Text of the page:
Top tips to avoid skiing injuries

Patient Information

Feeling inspired by the Winter Olympics in PyeongChang? Whether you are a recreational skier or professional athlete, skiing injuries are unpredictable and common.

We speak to Orthopaedic Surgeon Mr James Youngman who forms part of London Knee Specialists about skiing injuries and his tips to prevent them.

Tell us about your experience of treating skiing injuries?

I receive a variety of winter sports injuries, obviously at this time of year there tends to be a flurry of injuries with people returning from the slopes. I see between 5-10 injuries a week throughout the season, with a range of fractures to ligaments and meniscal tears, as well as high energy injuries involving major fractures to the tibia, as well as upper limb.

The majority of injuries include slips and trips on icy surfaces when not skiing, individuals should make a careful assessment of the surfaces when walking around the resort, such as bathroom or kitchen surfaces, which tend to get excessively slippery.

What are the most common skiing injuries? Do they differ?

I see a variety of injuries, often involving bindings not releasing, this could be prevented by having an accurate weight assessment when hiring skis. Ski boots become more protective of the ankle and lower leg, therefore ankle fractures and tibia shaft fractures are less common, this then transfers any strain to the proximal upper tibia and knee.

A common pattern of injury is a rotator injury which ruptures knee ligaments and menisci, in combination with tibia plateau fractures. Last year, I treated a number of high energy ski related femoral fractures – involving rotational forces causing a spiral fracture.

How do skiing injuries differ from professional athletes to recreational skiers?

Professional sportspeople  are likely to be pushing themselves at high speed and if it all goes wrong the energy of injury is likely to cause severe multi-fragmented fractures, however, their training and experience is based on risk assessment and minimising the risks of injury.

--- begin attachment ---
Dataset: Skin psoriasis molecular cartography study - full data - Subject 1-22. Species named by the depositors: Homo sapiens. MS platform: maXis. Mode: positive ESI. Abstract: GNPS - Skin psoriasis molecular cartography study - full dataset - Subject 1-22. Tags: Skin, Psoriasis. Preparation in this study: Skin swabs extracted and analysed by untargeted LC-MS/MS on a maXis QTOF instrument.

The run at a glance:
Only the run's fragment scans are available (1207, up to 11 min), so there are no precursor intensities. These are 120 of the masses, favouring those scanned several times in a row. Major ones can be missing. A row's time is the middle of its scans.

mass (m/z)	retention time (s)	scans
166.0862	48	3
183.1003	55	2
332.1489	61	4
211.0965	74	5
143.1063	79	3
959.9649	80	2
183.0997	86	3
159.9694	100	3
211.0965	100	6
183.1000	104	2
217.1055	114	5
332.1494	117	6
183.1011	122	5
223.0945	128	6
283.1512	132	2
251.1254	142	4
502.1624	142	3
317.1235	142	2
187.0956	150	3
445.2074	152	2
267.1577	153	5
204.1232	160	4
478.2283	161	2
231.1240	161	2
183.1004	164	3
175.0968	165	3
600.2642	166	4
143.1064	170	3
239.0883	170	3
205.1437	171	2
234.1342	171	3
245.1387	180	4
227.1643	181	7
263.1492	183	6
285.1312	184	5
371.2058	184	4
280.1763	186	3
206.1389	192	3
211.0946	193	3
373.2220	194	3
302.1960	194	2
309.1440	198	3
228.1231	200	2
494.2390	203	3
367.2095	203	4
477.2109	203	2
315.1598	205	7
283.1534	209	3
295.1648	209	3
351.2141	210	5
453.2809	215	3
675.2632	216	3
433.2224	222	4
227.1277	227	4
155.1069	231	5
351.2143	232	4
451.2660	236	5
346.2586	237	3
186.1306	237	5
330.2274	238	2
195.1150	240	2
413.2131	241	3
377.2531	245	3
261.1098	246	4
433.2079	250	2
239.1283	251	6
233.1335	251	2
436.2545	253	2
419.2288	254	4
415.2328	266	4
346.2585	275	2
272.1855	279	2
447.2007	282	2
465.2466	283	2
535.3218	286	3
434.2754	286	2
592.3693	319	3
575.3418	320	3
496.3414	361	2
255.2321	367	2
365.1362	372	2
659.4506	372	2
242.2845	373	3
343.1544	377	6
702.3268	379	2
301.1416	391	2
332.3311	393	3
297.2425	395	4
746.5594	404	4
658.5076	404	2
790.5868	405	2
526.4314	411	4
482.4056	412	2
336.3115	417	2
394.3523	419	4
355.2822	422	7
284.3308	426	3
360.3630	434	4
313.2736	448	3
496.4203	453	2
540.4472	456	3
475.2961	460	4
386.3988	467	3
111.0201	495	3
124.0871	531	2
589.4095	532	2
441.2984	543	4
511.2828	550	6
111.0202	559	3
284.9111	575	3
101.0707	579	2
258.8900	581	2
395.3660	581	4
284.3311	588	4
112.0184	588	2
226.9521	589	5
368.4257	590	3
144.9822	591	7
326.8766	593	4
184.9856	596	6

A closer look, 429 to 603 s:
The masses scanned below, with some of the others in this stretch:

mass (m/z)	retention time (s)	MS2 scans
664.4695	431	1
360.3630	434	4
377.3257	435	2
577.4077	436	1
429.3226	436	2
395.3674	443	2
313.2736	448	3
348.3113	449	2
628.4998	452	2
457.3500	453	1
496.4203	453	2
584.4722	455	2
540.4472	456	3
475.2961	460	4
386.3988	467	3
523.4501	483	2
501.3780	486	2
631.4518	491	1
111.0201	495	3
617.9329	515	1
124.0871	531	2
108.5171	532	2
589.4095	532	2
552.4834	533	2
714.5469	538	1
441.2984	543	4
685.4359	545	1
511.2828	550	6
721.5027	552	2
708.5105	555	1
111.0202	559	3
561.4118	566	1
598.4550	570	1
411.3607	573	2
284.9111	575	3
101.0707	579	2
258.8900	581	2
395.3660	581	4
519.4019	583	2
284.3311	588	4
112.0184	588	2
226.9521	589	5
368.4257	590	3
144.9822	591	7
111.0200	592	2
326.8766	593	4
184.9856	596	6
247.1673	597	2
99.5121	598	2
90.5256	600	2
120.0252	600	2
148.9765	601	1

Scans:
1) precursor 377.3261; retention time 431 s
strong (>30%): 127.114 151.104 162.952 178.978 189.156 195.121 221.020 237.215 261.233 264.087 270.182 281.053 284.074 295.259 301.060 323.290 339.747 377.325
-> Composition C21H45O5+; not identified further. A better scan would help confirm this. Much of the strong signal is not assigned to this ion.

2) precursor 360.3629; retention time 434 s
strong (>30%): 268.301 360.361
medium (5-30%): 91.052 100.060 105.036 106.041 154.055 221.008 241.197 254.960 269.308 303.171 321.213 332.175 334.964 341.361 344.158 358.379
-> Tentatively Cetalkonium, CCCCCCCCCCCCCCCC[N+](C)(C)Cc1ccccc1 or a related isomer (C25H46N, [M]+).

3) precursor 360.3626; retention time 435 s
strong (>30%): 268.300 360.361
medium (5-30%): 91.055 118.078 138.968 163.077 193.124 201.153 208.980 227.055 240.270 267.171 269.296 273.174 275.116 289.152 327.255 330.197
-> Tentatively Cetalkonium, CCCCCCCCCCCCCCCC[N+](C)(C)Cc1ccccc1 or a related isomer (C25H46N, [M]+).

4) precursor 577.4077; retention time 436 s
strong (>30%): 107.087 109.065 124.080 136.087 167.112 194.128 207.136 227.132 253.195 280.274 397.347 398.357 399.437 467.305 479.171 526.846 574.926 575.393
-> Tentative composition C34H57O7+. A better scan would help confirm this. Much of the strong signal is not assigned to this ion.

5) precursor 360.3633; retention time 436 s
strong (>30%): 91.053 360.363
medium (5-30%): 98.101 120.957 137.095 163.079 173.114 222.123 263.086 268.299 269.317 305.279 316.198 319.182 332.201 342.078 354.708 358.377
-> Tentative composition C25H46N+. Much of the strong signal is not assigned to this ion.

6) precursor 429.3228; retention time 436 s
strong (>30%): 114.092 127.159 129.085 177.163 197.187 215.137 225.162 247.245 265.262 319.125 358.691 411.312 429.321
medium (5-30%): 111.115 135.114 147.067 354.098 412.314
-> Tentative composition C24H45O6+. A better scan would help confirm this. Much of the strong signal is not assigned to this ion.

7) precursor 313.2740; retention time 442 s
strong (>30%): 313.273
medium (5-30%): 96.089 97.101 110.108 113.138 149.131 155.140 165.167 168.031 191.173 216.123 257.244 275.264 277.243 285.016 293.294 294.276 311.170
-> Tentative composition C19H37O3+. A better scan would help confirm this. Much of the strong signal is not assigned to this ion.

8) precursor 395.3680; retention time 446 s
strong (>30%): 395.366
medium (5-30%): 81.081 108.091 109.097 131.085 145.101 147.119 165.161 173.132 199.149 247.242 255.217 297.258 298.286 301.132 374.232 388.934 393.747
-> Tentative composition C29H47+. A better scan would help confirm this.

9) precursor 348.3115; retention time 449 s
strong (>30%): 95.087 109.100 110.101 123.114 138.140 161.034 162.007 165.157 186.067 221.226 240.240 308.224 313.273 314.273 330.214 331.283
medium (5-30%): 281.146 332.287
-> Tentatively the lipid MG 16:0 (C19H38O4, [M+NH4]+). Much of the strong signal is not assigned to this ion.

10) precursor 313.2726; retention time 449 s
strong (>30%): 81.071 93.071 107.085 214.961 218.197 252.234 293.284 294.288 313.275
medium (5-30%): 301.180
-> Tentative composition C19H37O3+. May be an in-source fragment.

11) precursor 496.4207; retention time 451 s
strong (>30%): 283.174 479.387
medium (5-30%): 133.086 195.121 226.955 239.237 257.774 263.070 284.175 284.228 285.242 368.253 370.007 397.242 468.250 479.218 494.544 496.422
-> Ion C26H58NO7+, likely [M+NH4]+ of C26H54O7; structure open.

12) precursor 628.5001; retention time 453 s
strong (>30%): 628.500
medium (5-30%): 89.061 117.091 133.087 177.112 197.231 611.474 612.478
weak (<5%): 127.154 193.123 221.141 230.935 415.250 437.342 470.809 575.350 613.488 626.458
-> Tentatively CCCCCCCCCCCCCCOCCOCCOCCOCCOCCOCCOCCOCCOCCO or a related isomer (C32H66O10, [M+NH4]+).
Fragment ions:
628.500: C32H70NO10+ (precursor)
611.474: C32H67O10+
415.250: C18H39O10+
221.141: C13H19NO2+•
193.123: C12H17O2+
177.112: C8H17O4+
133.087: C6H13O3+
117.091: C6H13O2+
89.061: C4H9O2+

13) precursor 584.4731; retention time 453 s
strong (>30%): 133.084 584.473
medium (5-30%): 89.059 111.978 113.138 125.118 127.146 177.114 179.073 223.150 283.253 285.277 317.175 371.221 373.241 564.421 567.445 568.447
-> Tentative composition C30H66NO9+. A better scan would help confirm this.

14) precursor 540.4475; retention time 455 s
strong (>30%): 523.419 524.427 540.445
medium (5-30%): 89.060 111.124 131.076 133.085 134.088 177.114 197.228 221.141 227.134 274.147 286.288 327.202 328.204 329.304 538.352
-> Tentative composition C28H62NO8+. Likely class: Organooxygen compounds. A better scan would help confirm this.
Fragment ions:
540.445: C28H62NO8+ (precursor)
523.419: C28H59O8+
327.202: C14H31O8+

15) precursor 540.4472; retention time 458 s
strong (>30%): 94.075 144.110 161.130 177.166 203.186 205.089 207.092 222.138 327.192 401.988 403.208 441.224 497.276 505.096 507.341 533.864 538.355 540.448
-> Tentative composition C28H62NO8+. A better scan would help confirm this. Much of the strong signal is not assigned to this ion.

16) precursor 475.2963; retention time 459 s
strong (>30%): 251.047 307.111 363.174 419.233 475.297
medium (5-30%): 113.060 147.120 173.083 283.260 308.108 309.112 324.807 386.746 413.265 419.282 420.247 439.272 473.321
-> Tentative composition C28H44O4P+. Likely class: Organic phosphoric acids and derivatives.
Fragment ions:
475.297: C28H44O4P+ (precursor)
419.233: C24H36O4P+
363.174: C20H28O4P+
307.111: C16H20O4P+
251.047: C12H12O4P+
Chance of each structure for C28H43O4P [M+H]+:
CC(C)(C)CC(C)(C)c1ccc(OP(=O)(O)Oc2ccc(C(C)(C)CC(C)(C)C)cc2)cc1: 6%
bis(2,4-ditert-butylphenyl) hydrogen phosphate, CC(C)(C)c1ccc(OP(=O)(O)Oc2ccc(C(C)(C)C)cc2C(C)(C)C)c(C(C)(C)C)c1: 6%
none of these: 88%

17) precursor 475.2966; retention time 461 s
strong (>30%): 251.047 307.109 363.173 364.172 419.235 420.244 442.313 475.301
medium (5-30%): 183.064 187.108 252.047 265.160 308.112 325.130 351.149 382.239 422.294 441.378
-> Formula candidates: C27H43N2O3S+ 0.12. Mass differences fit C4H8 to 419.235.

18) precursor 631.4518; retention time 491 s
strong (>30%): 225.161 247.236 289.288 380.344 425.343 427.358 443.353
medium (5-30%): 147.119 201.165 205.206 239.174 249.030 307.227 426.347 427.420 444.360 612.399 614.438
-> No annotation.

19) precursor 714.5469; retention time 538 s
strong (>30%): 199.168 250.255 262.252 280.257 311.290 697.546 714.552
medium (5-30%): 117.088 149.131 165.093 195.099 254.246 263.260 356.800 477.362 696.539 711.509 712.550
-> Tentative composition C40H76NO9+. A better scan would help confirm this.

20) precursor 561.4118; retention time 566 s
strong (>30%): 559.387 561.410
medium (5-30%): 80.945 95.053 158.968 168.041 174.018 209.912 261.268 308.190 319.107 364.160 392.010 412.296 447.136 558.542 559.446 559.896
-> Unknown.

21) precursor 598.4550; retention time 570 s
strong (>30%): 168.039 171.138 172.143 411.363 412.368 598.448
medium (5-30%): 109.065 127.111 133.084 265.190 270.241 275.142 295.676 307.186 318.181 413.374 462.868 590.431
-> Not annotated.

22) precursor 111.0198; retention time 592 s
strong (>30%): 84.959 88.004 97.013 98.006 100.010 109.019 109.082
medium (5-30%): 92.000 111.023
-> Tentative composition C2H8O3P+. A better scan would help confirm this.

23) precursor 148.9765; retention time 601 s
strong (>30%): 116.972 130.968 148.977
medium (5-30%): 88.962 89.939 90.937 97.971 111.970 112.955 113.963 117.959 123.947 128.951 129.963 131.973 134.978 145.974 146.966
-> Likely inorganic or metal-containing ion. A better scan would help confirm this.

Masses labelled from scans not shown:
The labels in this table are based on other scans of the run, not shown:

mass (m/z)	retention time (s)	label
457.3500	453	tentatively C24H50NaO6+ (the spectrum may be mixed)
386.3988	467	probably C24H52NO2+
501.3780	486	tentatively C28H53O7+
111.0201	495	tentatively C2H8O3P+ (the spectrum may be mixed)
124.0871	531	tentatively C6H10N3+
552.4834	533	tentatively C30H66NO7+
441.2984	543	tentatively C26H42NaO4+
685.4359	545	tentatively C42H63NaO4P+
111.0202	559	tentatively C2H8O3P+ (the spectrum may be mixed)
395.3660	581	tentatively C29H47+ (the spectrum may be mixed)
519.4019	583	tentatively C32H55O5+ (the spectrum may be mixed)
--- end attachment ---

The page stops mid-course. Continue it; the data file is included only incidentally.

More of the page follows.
Recreational skiers tend to injure themselves because they taking risks such as skiing too fast for their experience level and reaction times, thus underestimating the strain they will apply to their body. Skiing is an exciting and unpredictable sport which can put extreme force on the body, creating injury throughout the skeleton.

What methods could be taken to prevent a skiing injury?

The key things to prevent severe injuries:

  • Wear helmets,
  • Keep warm and comfortable on the slopes.
  • Keep well hydrated so that you are alert to dangers at all stages Slowly and progressively picking up speed with technique and not being over ambitious with the severity of the slopes,
  • Understand the conditions of the snow add to the difficulty as much as the slope gradient, so a relative easy slope can be treacherous with rocky conditions.

In which instances would surgery be recommended?

We tend to operate on unstable fractures that are likely to cause long term problems, the aim is to restore anatomy and function early to allow patients to rehabilitate and regain normal activity as soon as possible.

How long a recovery period is there before someone could ski again?

For most injuries, the bones will have 70% healed within 6 weeks, and 90% healed within 3 months. But severe injuries such as open tibia fractures with high energy – means that healing time could be a minimum of a year. Complex knee ligament injuries require knee constraints, which can take 6-9 months to return to athletic activity, and fully improve for up to a year.

If someone was injured abroad, what would be the process from slope to surgery?

They would be taken by blood wagon or helicopter off the mountain or slopes by local emergency services, there’s a variety of local doctors and emergency units that will initially assess them. Because there’s such a high frequency of orthopaedic injuries, many local doctors are experienced in reducing minimal and serious injuries. The major towns have facilities for x-ray, MRI and orthopaedic opinion. Generally most injuries can be stabilised with external splints and plaster casts or crutches, so that the patient can return to London for their definitive care.

Why should a patient visit a dedicated clinic such as London Knee Specialists?

At London Knee Specialists we are able to accept rapid referrals from our walk-in urgent care centre Casualty First. As part of the Hospital of St John & St Elizabeth, we have swift access to radiology, x-ray and MRI scans with the most updated 3T scanners. Our experienced orthopaedic and physiotherapy teams are able to guide the rehabilitation process and if patients require surgery we have an excellent inpatient and day case facility with state-of-the-art theatre facilities.

Will you be watching the Winter Olympics? 

I shall be watching, in particular I’m looking forward to following the downhill skiing but my favourite event is always the giant slalom.


Book an appointment

If you would like to book an appointment with Mr James Youngman or at the London Knee Specialists, then contact us on londonkneespecialists@hje.org.uk or call 020 7432 8328.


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